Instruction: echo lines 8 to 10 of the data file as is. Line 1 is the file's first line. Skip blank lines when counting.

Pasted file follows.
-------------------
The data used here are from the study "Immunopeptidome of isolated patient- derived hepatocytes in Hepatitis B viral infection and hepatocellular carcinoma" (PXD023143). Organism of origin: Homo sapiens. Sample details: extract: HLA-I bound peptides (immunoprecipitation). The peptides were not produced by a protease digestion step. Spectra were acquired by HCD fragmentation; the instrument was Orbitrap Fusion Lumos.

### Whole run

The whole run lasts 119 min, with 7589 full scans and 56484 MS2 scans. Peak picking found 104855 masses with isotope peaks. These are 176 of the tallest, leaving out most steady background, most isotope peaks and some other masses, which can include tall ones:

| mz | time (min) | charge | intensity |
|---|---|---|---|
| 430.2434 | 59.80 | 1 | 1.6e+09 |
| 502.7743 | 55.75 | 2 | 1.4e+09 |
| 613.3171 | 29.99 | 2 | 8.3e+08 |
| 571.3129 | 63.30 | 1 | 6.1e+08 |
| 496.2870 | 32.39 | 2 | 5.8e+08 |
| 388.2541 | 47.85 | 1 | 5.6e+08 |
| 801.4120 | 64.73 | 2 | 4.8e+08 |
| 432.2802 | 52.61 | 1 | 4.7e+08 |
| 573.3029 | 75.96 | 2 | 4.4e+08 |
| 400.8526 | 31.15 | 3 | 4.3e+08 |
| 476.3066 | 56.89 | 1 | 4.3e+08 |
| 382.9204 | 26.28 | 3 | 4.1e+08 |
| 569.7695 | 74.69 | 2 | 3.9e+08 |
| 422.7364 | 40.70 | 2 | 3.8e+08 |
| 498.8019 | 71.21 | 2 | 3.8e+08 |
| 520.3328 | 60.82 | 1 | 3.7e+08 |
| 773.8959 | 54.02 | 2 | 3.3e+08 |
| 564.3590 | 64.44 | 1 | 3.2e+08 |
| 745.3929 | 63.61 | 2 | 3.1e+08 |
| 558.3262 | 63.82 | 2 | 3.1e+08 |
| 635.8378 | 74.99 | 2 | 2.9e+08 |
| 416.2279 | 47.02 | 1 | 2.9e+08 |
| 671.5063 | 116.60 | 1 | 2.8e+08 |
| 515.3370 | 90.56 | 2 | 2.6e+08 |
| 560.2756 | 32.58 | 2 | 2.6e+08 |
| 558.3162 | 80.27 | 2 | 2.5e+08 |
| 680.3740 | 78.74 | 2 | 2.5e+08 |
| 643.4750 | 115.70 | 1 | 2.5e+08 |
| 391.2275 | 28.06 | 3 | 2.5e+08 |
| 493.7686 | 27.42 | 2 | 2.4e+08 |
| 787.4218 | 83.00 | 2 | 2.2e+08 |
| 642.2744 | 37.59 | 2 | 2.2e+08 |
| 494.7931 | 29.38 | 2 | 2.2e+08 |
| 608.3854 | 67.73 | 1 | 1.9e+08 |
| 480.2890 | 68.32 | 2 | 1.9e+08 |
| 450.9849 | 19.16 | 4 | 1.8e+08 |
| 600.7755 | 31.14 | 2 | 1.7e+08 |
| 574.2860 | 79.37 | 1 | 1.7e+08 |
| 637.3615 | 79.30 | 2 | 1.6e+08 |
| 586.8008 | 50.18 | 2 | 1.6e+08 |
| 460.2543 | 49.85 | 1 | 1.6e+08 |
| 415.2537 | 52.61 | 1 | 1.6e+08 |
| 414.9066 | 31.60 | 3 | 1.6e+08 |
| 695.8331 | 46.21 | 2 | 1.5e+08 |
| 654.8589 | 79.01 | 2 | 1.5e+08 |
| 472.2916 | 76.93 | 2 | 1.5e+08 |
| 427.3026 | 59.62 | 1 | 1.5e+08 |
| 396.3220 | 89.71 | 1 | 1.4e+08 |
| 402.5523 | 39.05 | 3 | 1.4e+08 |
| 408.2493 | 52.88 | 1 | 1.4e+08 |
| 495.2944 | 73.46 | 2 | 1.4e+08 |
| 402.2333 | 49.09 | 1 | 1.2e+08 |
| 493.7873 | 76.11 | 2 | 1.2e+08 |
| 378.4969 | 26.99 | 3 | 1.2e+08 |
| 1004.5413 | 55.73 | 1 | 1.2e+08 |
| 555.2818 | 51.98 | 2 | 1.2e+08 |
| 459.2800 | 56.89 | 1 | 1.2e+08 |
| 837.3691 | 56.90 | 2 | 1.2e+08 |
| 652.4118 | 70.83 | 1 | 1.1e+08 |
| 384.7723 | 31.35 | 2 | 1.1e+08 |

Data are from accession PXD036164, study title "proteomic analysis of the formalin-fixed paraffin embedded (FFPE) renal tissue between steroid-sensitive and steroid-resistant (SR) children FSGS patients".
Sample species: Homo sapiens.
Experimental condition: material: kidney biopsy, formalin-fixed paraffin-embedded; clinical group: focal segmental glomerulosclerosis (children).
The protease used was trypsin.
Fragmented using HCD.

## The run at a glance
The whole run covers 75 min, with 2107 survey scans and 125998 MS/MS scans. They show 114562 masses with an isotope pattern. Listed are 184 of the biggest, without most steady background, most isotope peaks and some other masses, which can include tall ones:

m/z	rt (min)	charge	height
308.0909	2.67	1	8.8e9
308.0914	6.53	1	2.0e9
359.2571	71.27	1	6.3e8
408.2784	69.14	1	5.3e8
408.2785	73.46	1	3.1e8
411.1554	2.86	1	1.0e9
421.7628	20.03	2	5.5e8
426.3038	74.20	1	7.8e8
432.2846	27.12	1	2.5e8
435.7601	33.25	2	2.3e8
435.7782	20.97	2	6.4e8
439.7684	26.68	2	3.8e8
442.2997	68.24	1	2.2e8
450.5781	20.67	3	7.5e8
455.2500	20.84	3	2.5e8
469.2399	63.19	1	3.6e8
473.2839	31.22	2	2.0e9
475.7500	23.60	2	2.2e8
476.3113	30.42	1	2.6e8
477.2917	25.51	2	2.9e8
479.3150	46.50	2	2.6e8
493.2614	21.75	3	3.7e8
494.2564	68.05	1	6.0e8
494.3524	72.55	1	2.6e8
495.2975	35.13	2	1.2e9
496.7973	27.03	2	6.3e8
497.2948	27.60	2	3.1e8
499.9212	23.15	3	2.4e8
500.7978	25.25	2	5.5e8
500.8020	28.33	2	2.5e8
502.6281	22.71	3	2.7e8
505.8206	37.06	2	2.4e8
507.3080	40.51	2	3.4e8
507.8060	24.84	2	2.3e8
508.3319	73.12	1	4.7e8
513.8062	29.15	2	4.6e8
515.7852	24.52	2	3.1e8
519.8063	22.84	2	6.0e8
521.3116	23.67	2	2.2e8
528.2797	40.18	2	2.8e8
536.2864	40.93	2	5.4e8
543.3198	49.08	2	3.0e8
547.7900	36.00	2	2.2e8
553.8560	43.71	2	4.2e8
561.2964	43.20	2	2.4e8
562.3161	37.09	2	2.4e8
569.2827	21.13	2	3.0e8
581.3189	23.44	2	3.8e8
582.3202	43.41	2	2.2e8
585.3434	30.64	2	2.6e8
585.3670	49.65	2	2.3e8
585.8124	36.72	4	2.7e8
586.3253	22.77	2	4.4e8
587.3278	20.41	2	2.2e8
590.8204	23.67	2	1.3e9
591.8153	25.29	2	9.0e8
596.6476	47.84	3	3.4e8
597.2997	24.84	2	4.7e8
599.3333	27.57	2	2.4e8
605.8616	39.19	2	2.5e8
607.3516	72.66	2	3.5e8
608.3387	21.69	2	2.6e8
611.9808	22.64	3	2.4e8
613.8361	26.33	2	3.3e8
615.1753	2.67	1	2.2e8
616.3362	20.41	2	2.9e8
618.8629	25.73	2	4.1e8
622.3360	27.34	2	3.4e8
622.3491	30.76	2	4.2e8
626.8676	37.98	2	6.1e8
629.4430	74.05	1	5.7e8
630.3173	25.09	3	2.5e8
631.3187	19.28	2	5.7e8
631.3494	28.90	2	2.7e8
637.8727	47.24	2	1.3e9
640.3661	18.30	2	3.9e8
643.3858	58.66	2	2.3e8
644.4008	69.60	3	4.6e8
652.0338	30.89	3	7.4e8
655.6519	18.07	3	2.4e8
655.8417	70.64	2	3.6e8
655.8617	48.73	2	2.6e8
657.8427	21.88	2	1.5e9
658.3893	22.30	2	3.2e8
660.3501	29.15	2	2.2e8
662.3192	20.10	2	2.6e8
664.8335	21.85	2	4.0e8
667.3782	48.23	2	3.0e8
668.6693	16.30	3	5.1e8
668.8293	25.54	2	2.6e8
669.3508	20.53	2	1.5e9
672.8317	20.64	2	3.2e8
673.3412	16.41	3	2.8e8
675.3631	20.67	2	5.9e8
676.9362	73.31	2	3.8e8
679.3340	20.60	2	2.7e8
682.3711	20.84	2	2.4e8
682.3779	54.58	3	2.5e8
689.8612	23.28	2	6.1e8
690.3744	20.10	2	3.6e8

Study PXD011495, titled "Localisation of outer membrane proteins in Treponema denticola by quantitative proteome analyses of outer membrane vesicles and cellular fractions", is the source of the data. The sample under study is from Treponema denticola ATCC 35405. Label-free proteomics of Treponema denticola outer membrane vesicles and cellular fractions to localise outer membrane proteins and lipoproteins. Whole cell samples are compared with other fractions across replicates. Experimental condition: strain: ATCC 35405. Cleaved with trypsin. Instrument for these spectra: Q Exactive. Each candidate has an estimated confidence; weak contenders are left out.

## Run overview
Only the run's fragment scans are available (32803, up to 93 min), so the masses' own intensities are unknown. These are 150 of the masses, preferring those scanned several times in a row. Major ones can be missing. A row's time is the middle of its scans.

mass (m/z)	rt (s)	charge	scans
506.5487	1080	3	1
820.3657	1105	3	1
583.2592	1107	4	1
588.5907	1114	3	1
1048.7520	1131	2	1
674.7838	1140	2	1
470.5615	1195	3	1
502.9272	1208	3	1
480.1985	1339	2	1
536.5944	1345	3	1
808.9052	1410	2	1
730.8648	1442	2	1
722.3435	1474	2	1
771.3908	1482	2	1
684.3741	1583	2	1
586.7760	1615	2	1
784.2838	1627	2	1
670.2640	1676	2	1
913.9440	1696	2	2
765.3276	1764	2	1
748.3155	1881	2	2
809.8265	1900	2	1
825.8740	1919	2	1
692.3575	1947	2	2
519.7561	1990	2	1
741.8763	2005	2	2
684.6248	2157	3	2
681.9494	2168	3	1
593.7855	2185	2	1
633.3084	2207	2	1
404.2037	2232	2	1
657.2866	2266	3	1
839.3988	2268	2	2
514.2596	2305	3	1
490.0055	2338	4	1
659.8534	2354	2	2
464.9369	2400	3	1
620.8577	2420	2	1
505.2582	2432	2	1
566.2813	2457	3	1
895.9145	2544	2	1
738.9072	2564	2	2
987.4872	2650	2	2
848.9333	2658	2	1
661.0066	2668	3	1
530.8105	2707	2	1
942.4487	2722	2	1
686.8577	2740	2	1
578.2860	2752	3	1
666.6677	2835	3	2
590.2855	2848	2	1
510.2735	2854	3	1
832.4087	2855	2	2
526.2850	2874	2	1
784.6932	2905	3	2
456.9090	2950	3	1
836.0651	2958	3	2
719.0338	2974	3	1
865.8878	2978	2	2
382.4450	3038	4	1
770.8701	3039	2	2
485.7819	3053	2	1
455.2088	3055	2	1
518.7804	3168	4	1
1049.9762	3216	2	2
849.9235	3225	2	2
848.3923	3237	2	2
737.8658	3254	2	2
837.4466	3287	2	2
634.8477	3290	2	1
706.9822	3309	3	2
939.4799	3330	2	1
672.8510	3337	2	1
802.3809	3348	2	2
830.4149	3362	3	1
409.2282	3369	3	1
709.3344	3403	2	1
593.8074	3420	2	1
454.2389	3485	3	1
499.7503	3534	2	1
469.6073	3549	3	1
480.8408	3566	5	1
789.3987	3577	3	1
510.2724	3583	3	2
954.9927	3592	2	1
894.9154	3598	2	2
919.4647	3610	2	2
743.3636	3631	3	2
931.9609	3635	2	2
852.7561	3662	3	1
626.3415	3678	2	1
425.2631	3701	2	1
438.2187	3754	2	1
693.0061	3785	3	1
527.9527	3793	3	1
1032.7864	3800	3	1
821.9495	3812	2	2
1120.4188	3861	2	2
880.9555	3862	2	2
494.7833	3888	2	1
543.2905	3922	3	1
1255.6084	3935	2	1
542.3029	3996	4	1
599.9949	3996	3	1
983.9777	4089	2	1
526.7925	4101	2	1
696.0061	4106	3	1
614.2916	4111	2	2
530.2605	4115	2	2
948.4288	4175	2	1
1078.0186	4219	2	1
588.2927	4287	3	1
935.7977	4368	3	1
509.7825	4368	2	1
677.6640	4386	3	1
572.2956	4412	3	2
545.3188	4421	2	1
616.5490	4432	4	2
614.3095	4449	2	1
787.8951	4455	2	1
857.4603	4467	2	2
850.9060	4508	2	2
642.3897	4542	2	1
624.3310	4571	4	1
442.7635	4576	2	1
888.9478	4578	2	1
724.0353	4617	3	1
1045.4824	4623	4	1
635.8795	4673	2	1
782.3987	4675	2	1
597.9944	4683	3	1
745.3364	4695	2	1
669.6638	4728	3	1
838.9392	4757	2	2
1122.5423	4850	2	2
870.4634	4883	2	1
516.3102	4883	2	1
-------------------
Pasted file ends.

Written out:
| 613.3171 | 29.99 | 2 | 8.3e+08 |
| 571.3129 | 63.30 | 1 | 6.1e+08 |
| 496.2870 | 32.39 | 2 | 5.8e+08 |